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Injured eye from assault sidelines Carter

CHARLESTON, W.Va. -- Pat Carter was in the wrong place at the wrong time.

The insurance executive from Huntington said he was assaulted April 5 at a Willie Nelson concert at the Big Sandy Superstore Arena.

The 13-time West Virginia Amateur champion received a fractured orbital socket that has caused some vision impairment, forcing him to withdraw Sunday from the 80th West Virginia Open. The event runs Wednesday through Friday at the Parkersburg Country Club in Vienna.

"It was unfortunate,'' said Carter, who has never won the Open. "The guy got arrested. The guy thought I did something and it was the lady that sat next to me. I don't really want to go into any details about the case. It happened and now we're trying to get through it.''

The orbital socket damage caused muscular damage to Carter's eye, which has resulted in blurred and degenerative vision.

"I had some entrapment with some of my eye muscles that's prohibiting the proper eye movement,'' he said. "I have to get the muscles free.

"There's nothing I could really do about it. I've got two different opinions and both of them say I need to have it right away. It's a risk to my permanent vision so I couldn't really put it off.''

Carter said he should be recovered in time to compete in the Greenbrier Classic PGA Tour event, which is scheduled for July 1-8 on Old White TPC at The Greenbrier resort. He received an exemption by winning last year's State Amateur.

"That's why I have to get it taken care of this week,'' said Carter, who will be inducted into the West Virginia Golf Association Hall of Fame this fall. "I've got to heal for the Greenbrier Classic. I don't know the exact healing process.''

Carter said if all goes well his vision should be restored. The surgery will be done some time this week in Lexington, Ky.

"They're hoping,'' he said. "You never know about surgery. As long as my eye starts to move properly with my other one it shouldn't be an issue.''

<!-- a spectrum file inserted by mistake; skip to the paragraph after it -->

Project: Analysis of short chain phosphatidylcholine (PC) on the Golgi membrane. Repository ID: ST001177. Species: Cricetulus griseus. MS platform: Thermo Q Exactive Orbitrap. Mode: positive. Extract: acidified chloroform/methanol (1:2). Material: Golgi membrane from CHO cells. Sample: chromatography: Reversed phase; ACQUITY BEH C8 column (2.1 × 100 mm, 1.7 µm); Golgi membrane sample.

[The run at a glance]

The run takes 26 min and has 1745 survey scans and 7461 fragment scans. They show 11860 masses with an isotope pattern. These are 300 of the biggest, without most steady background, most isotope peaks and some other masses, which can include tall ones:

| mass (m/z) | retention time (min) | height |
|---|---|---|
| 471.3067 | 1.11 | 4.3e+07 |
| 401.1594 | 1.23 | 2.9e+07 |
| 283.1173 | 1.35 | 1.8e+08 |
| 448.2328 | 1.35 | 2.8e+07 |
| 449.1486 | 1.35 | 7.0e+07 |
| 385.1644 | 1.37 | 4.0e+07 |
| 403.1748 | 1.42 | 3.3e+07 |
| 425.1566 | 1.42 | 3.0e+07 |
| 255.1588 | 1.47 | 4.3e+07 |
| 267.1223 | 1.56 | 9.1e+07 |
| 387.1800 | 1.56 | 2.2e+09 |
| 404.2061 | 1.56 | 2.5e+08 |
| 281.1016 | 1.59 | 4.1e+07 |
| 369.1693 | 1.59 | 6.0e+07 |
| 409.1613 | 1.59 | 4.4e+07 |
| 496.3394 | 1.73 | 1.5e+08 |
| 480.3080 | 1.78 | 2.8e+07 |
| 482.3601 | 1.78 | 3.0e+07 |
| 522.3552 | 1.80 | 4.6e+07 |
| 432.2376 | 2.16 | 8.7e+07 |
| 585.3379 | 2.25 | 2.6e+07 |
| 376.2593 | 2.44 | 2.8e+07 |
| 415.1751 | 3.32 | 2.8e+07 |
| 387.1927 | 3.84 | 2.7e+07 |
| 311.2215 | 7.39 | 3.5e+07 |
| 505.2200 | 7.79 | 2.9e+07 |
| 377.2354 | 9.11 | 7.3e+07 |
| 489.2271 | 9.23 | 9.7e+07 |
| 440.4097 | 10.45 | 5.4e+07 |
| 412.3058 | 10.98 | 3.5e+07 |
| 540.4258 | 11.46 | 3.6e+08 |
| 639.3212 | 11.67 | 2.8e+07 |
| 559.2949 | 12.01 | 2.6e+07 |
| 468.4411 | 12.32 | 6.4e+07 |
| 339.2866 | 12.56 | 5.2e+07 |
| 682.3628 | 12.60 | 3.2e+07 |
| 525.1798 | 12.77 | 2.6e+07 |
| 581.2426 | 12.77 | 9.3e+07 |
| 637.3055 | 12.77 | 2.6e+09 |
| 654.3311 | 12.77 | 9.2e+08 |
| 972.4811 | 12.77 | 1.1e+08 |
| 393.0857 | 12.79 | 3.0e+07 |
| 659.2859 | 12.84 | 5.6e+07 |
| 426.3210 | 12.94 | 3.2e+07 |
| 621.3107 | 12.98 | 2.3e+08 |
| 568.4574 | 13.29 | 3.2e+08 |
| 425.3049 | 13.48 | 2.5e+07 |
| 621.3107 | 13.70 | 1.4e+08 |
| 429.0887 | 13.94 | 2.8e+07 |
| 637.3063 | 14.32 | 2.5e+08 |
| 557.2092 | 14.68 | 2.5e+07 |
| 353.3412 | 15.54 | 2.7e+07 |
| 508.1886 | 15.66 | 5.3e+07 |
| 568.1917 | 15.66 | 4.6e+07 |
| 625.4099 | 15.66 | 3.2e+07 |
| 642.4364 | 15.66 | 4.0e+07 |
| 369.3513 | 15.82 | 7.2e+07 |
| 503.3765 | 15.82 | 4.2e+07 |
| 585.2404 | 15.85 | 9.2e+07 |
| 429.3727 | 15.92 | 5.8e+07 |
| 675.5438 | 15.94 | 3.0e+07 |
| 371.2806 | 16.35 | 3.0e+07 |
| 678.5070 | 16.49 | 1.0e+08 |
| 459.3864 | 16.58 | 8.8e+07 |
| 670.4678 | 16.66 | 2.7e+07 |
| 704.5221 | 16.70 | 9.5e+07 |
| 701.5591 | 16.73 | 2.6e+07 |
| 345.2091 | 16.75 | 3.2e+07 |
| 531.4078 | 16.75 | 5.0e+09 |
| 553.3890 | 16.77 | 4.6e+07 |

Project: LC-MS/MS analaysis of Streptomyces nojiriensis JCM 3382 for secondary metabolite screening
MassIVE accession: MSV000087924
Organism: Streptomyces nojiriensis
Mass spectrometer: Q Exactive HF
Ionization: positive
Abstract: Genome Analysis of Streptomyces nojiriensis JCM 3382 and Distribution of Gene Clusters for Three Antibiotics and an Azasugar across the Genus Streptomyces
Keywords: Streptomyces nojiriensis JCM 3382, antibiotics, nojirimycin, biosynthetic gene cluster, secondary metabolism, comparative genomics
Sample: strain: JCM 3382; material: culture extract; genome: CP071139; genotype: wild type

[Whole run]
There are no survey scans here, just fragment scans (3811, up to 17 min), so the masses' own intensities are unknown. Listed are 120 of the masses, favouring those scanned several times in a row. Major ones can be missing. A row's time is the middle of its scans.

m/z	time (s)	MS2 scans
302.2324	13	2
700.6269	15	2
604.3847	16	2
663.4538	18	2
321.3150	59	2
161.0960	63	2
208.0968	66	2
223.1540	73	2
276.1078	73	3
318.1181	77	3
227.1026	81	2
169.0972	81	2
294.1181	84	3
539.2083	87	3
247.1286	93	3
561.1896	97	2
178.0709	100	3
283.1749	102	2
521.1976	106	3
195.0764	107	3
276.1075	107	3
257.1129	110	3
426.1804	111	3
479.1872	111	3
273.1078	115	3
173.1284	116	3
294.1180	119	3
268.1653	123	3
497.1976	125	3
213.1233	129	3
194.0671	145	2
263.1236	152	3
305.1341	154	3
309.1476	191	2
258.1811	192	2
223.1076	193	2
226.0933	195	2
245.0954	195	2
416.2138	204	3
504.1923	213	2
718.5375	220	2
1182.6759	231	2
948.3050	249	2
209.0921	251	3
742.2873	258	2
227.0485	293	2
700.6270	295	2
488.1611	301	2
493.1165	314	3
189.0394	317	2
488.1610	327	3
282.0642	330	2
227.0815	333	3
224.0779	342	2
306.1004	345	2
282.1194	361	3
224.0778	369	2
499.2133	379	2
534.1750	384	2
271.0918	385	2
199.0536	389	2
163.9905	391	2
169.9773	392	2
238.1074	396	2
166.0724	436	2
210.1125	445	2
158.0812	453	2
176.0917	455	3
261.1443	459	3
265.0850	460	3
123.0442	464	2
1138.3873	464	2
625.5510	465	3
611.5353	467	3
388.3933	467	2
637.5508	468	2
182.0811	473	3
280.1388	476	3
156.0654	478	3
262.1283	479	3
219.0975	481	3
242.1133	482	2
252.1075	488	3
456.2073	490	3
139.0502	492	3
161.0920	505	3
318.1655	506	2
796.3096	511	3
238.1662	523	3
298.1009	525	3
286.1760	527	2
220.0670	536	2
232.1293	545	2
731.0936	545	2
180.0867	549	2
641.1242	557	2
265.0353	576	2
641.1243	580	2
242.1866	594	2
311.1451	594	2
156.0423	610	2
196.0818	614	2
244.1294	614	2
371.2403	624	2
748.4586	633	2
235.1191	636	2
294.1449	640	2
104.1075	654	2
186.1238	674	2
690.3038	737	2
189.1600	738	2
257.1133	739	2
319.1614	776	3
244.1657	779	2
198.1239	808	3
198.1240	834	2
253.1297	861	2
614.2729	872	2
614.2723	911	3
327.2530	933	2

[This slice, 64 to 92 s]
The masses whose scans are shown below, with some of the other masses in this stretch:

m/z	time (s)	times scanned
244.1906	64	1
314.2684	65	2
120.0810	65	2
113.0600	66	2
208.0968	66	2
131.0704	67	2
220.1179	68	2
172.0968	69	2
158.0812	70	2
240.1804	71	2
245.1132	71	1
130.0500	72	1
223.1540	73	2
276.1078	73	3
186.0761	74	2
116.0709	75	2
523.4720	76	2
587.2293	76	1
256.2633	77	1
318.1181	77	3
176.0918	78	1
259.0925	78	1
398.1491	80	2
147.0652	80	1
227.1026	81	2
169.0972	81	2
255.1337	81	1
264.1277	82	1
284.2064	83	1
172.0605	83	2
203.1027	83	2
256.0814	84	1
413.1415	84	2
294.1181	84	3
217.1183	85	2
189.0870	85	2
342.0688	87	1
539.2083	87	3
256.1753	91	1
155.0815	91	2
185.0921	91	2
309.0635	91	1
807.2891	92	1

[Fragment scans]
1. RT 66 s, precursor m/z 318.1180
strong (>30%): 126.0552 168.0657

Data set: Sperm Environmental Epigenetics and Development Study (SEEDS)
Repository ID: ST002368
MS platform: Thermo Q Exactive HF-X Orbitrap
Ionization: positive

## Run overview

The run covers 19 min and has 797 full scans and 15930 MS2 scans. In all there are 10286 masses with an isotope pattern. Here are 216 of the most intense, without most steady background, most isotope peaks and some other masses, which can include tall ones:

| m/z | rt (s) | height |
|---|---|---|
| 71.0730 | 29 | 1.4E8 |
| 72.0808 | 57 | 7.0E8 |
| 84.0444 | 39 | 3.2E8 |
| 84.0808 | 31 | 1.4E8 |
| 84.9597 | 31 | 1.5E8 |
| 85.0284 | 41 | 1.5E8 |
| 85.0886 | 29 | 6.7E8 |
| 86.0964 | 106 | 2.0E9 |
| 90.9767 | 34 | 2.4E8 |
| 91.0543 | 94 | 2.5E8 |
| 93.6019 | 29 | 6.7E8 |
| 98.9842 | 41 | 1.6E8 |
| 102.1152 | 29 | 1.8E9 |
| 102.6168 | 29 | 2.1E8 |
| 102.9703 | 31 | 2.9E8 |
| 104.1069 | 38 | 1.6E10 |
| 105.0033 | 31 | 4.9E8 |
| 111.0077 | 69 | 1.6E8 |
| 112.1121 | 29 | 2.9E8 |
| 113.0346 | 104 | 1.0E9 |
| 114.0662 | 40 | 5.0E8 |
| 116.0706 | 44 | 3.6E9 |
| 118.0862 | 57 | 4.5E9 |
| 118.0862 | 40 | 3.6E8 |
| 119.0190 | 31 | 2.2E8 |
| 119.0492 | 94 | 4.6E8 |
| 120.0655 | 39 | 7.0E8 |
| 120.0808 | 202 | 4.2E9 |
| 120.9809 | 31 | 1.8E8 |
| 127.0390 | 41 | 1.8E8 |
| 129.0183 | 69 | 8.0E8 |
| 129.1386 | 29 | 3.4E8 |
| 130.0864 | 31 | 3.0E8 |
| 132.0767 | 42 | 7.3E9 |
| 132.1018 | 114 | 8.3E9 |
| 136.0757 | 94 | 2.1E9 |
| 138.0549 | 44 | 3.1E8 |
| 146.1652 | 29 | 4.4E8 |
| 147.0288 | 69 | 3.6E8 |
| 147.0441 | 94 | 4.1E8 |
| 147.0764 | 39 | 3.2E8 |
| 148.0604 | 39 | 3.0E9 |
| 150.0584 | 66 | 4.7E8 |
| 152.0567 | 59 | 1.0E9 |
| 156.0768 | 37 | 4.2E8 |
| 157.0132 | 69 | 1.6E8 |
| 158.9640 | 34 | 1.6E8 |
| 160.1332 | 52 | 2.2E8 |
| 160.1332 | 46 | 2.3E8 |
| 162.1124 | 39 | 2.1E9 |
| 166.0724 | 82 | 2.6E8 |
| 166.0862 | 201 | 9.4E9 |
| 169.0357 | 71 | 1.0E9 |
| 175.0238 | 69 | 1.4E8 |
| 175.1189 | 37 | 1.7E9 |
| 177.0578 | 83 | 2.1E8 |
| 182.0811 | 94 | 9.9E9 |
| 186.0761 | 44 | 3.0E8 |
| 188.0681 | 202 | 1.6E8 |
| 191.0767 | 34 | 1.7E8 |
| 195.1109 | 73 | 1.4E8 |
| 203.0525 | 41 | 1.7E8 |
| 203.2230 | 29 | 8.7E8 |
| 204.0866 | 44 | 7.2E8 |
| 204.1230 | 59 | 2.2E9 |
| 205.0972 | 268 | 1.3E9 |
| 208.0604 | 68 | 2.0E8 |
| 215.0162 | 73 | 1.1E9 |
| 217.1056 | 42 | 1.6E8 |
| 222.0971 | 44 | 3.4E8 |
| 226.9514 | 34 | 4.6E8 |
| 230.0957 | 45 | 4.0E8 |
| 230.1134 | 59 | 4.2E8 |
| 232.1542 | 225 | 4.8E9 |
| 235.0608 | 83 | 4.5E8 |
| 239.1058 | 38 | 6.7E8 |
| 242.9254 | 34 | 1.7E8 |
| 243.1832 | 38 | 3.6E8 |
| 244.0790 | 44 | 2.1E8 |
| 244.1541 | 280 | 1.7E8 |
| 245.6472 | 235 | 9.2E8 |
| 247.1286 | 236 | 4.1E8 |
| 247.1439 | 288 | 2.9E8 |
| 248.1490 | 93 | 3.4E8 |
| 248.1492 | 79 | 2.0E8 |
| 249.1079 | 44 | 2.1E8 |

It's the second straight year Carter has missed the Open. A scheduling conflict kept him out of the 2012 event at Edgewood Country Club in Sissonville.

Earlier Sunday, Carter tied for 36th in the 60th Sunnehanna Amateur at the par-70 Sunnehanna Country Club in Johnstown, Pa. He shot a 76 in the final round for a 290 total.

Carter said the assault case is winding its way through the Cabell County judicial system. The first hearing was May 29 and now Carter must wait to see if the grand jury will render an indictment.

"That's not going to happen for another month or couple months,'' he said. "I'm just trying to get healed and get my vision back to where I can see properly.''

In addition to Carter, several other top golfers in the state won't be playing in the Open.

Defending champion Jonathan Clark of Sleepy Hollow Golf Club in Hurricane and Barry Evans, the pro at Berry Hills Country Club, will instead take part in the 46th PGA Professional National Championship June 23-26 at Sunriver Resort near Bend, Ore.

It's the first time Clark, who is a two-time Open titlist, qualified for the PGA Professional National Championship while Evans won the event in 2002 at Valhalla in Lexington, Ky.

Today the Open participants will have practice rounds throughout the day at the Parkersburg Country Club. There will be a past champions dinner at 7 p.m. to honor Larry Martin, the former Parkersburg Country Club pro and general manager who was instrumental in getting the Top Flite Junior Tour launched in the state as founder and director. Martin died of a heart attack last year at age 58.

  • The West Virginia Golf Association announced on Monday that the 2014 West Virginia Open will be held at The Resort at Glade Springs on the Cobb Course in Daniels.
  • The event has been held at The Resort three previous times, in 2006, 1997 and 1987.

    David Bradshaw won the second of his six Open titles there in 2006 while John Ross won his first in 1997 and Harold Payne his second in 1987.

    Reach Tommy R. Atkinson at tatkinson@wvgazette.com or 304-348-4811.

     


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